The research, by Ioannis Liritzis, an archaeologist at the University of the Aegean and colleagues, is explained in the paper ‘Does astronomical and geographical information of Plutarch’s De Facie describe a trip beyond the North Atlantic Ocean?’.

It was originally published in the Journal of Coastal Research, in 2018.

The paper’s abstract reads: “In Plutarch’s book On the Apparent Face in the Orb of the Moon, the interlocutors develop a dialogue about a trip to the ‘great continent’ beyond the North Atlantic Ocean. By applying modern scientific data, the present reappraisal of the astronomical and geographical elements within this dialogue has produced a novel interpretation of the date and place of the meeting and a journey to the northern Atlantic Ocean.

“A described solar eclipse is dated to AD 75, making use of the National Aeronautics and Space Administration (NASA)/Espenak/Meeus list, as well as historical information. The described peculiar, recurrent trips take place every 30 years (when the planet Saturn reaches the Taurus constellation) from the Mediterranean Sea to the Cronian Open Sea, which is identified with northern Atlantic Ocean coasts.

“It has been suggested that the last mission had returned homeland in April AD 56. The information provided concerns, distances between coastal sites and islands, duration of sea paths in days, and the reported setting and size between the destination place and its gulf with regards to Azov (in Crimea) and the Caspian Sea.

“Implications of sea currents and the coastal geomorphology of those lands are given. Following strictly the Gulf Stream current, as well as other known sea currents in the northern Atlantic Ocean, and introducing estimated speed for the ship, the geographical location of destination of the Greek settlers is proposedly identified with St. Lawrence Gulf and Newfoundland island.

“Other unnamed islands mentioned in this dialogue are identified with Norway’s islands, Azores, Iceland, Greenland, and Baffin islands.

“It has been shown that the journey is made with good knowledge of sea currents, but by using bright stars and stellar configurations as astronomical nightscape markers that determine the exact orientation of the sailing toward the Iberian Peninsula and back to the eastern Mediterranean, making the current working hypothesis a plausible event.”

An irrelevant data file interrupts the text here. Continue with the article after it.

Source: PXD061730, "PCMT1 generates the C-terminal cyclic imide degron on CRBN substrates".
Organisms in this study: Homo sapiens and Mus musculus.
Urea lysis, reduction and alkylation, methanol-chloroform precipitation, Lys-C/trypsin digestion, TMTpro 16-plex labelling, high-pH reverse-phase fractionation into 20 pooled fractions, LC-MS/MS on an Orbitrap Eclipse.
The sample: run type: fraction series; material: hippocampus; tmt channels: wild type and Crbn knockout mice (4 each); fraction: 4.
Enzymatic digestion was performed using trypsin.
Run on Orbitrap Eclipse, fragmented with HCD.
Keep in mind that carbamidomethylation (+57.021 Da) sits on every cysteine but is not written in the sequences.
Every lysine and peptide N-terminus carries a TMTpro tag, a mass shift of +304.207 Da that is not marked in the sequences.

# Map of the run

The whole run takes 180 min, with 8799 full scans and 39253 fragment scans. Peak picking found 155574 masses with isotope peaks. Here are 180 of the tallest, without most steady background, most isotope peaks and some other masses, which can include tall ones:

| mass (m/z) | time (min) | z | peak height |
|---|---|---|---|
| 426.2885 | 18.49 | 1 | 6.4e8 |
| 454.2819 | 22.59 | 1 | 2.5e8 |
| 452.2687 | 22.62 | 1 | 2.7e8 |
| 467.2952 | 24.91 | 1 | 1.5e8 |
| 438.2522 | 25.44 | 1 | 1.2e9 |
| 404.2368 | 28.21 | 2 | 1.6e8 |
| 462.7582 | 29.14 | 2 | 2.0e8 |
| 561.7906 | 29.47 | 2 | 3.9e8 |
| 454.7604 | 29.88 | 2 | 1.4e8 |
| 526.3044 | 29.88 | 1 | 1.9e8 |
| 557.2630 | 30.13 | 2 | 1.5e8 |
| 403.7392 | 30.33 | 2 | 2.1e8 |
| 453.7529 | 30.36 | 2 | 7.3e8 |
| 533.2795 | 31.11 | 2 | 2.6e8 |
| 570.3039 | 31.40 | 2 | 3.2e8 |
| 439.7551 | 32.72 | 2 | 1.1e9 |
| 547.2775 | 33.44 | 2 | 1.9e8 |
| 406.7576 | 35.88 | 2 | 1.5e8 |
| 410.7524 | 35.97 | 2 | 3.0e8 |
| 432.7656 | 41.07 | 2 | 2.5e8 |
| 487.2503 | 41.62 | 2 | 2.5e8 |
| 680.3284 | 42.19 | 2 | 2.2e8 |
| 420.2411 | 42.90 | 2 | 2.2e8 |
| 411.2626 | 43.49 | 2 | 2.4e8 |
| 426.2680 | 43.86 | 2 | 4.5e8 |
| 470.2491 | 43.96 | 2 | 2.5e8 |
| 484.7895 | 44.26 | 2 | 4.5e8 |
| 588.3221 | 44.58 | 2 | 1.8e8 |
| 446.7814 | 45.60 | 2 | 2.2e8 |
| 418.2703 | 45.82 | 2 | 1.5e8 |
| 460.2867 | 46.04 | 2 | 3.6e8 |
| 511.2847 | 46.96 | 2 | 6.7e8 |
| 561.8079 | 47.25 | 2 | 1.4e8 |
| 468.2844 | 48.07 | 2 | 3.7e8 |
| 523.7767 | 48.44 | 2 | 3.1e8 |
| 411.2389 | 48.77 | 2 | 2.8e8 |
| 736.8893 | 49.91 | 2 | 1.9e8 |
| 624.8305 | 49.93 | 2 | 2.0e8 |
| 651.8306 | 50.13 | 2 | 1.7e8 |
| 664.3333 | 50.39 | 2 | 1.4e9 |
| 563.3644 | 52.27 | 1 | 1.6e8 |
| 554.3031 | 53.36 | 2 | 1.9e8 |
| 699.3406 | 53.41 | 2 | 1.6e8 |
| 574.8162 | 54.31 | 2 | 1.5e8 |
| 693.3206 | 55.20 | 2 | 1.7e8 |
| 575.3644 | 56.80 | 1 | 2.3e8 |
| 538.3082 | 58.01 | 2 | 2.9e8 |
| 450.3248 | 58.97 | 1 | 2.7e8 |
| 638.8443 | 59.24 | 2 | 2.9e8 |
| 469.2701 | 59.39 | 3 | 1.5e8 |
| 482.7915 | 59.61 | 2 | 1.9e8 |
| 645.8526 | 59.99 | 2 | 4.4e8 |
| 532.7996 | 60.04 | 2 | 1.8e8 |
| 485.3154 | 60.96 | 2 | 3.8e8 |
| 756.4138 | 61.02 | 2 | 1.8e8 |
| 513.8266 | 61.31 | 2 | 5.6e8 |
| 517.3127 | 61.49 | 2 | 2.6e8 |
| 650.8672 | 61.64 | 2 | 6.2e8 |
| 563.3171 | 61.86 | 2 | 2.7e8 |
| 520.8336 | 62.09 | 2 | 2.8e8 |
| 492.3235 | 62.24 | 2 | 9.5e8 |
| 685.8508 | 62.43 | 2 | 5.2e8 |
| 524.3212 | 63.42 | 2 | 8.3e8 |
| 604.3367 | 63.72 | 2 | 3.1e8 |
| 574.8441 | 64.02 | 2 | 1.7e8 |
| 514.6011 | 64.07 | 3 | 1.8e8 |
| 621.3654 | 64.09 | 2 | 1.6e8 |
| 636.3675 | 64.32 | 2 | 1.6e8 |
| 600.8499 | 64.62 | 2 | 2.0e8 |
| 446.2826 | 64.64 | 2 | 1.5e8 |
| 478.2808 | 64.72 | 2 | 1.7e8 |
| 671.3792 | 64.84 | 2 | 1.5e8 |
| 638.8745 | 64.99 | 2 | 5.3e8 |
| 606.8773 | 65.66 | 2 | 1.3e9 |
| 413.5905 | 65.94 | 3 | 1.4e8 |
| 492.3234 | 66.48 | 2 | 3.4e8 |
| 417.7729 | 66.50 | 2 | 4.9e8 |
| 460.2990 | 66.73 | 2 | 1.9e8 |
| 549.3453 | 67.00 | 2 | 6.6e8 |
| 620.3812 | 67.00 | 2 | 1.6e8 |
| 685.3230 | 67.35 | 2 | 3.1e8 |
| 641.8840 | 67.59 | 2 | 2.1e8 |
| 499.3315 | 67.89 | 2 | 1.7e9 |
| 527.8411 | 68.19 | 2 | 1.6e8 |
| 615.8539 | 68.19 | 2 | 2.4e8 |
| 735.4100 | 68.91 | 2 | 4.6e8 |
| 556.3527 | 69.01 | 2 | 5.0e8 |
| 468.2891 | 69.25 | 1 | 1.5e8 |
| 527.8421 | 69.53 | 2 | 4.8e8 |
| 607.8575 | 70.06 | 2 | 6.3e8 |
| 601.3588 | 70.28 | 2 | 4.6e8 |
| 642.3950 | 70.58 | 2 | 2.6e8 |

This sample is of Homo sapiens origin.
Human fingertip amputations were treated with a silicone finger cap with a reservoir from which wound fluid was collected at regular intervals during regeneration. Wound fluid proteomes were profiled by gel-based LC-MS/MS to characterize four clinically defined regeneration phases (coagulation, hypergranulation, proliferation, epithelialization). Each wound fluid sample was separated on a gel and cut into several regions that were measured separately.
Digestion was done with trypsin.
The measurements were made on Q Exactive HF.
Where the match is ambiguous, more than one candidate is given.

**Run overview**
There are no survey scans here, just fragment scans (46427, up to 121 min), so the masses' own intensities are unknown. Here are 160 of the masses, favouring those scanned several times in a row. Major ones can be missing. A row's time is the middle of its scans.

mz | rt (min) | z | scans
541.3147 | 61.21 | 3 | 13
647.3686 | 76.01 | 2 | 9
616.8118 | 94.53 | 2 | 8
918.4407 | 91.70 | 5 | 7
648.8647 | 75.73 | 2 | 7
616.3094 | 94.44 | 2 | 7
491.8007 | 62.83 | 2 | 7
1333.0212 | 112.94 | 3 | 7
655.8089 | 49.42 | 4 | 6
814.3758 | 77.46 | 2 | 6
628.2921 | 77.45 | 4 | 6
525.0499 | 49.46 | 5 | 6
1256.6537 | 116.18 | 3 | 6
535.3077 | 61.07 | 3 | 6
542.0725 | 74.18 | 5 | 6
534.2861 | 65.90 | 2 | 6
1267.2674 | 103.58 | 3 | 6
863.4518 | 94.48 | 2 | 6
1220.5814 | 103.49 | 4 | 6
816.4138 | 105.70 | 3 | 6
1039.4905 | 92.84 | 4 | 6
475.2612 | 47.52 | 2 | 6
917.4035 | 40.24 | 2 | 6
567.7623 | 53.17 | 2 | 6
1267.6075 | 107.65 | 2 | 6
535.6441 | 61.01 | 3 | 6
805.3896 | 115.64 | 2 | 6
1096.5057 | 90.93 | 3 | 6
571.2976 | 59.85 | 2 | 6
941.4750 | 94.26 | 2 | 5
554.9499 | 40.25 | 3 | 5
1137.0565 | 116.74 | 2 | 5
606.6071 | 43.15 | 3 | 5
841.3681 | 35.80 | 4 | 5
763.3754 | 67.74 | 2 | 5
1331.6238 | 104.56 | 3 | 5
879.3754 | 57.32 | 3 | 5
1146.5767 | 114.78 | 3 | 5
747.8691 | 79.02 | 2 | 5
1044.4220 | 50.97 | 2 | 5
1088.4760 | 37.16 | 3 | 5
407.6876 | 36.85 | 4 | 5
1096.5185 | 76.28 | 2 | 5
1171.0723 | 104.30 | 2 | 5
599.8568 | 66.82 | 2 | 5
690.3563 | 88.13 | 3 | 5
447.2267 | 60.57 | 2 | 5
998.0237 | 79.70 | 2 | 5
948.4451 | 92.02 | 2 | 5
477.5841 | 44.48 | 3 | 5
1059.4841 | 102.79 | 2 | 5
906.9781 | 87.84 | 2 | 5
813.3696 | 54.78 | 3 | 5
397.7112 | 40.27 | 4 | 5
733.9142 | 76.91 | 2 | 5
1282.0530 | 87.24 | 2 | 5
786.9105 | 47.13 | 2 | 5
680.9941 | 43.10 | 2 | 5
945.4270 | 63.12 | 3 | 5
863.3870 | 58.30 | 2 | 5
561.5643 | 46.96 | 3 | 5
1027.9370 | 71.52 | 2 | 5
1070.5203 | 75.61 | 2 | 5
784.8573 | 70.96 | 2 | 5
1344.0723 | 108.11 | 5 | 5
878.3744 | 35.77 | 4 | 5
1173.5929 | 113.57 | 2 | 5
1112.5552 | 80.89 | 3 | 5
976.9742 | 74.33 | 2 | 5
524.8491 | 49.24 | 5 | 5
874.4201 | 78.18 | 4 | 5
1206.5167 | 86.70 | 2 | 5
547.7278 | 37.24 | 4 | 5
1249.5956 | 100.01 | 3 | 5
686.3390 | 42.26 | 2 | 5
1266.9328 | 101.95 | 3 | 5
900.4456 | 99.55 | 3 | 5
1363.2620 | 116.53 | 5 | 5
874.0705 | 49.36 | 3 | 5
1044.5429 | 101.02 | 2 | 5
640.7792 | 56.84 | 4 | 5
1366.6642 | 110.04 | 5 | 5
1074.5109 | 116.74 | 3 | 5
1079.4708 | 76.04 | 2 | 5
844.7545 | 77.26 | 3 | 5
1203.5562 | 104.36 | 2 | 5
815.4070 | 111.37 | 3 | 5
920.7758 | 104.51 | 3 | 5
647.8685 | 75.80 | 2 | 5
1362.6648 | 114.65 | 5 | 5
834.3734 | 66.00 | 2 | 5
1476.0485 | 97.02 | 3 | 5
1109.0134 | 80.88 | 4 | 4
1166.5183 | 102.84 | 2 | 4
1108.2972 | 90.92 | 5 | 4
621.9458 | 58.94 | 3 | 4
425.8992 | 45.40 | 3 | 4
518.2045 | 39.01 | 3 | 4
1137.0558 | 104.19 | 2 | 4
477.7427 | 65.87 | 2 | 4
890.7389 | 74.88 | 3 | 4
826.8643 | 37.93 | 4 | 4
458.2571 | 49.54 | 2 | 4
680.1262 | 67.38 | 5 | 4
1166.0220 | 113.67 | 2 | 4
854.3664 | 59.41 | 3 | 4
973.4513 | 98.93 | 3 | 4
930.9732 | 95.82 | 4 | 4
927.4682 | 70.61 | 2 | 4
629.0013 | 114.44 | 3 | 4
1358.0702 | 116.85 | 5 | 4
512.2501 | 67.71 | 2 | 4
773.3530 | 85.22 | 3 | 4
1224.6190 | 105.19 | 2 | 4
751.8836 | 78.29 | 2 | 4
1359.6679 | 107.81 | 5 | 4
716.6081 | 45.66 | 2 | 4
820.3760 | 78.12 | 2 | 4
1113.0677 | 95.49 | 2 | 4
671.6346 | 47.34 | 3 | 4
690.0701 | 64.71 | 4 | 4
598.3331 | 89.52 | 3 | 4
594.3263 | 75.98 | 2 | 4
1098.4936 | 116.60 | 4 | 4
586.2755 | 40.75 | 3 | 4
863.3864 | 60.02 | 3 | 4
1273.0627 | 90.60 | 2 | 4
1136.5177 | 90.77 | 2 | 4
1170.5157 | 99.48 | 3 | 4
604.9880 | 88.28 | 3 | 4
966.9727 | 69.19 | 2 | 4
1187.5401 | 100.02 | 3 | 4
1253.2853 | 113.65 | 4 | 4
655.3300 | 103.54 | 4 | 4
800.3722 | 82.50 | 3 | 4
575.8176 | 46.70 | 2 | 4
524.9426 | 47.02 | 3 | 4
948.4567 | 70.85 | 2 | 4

The researchers believe the evidence shows that temporary outposts were set up by Greeks in the New World, where they mined gold.

The source for this hypothesis – Plutarch’s ‘De Facie’ features Socratic style dialogues between a number of characters.

In it they discuss whether the moon is another Earth, whether there is life on the moon, and other philosophical questions.

A character recounts meeting a stranger who had recently returned from a long voyage to a distant “great continent.”

According to the character, new travellers would make the trip to this far off land around every 30 years, when the planet Saturn appeared in the constellation Taurus.

Some were said to have remained behind on the continent and some would have returned.

Based on this and astronomical research, Liritzis and his fellow academics claimed that this mystery great continent was North America.

In the paper, the researchers claimed that the Greeks could have used their intricate knowledge of astronomy to pinpoint the locations of Atlantic currents that could have carried them westwards to the New World.

Hector Williams, a professor of classical archaeology at the University of British Columbia, played down the possibility of Greek sailors reaching the continent – at least on purpose.

He said: “While accidental pre-Columbian crossings are not impossible for Greeks and (more likely) Romans who were caught in a storm while on the coast of western Europe, there is no evidence for regular crossings.

“Even the Vikings gave up their brief settlement in Newfoundland after a few years.”

This was in no small part due to conflict with the Native American inhabitants, whom the Norse settlers referred to as Skraelings.

But these factors appear to have left the research team undeterred.

Let us turn to the father of Greek history, Herodotus, for the more likely extent of Ancient Greek knowledge.

Herodotus (c. 484 to c. 425 BC) wrote of the mythical Hyperborea and of the British Isles, which were referred to as the Tin Islands, in reference to the abundance of the metal in the islands. Tin was of paramount importance to the Greeks in the manufacture of Bronze Age weapons and other items.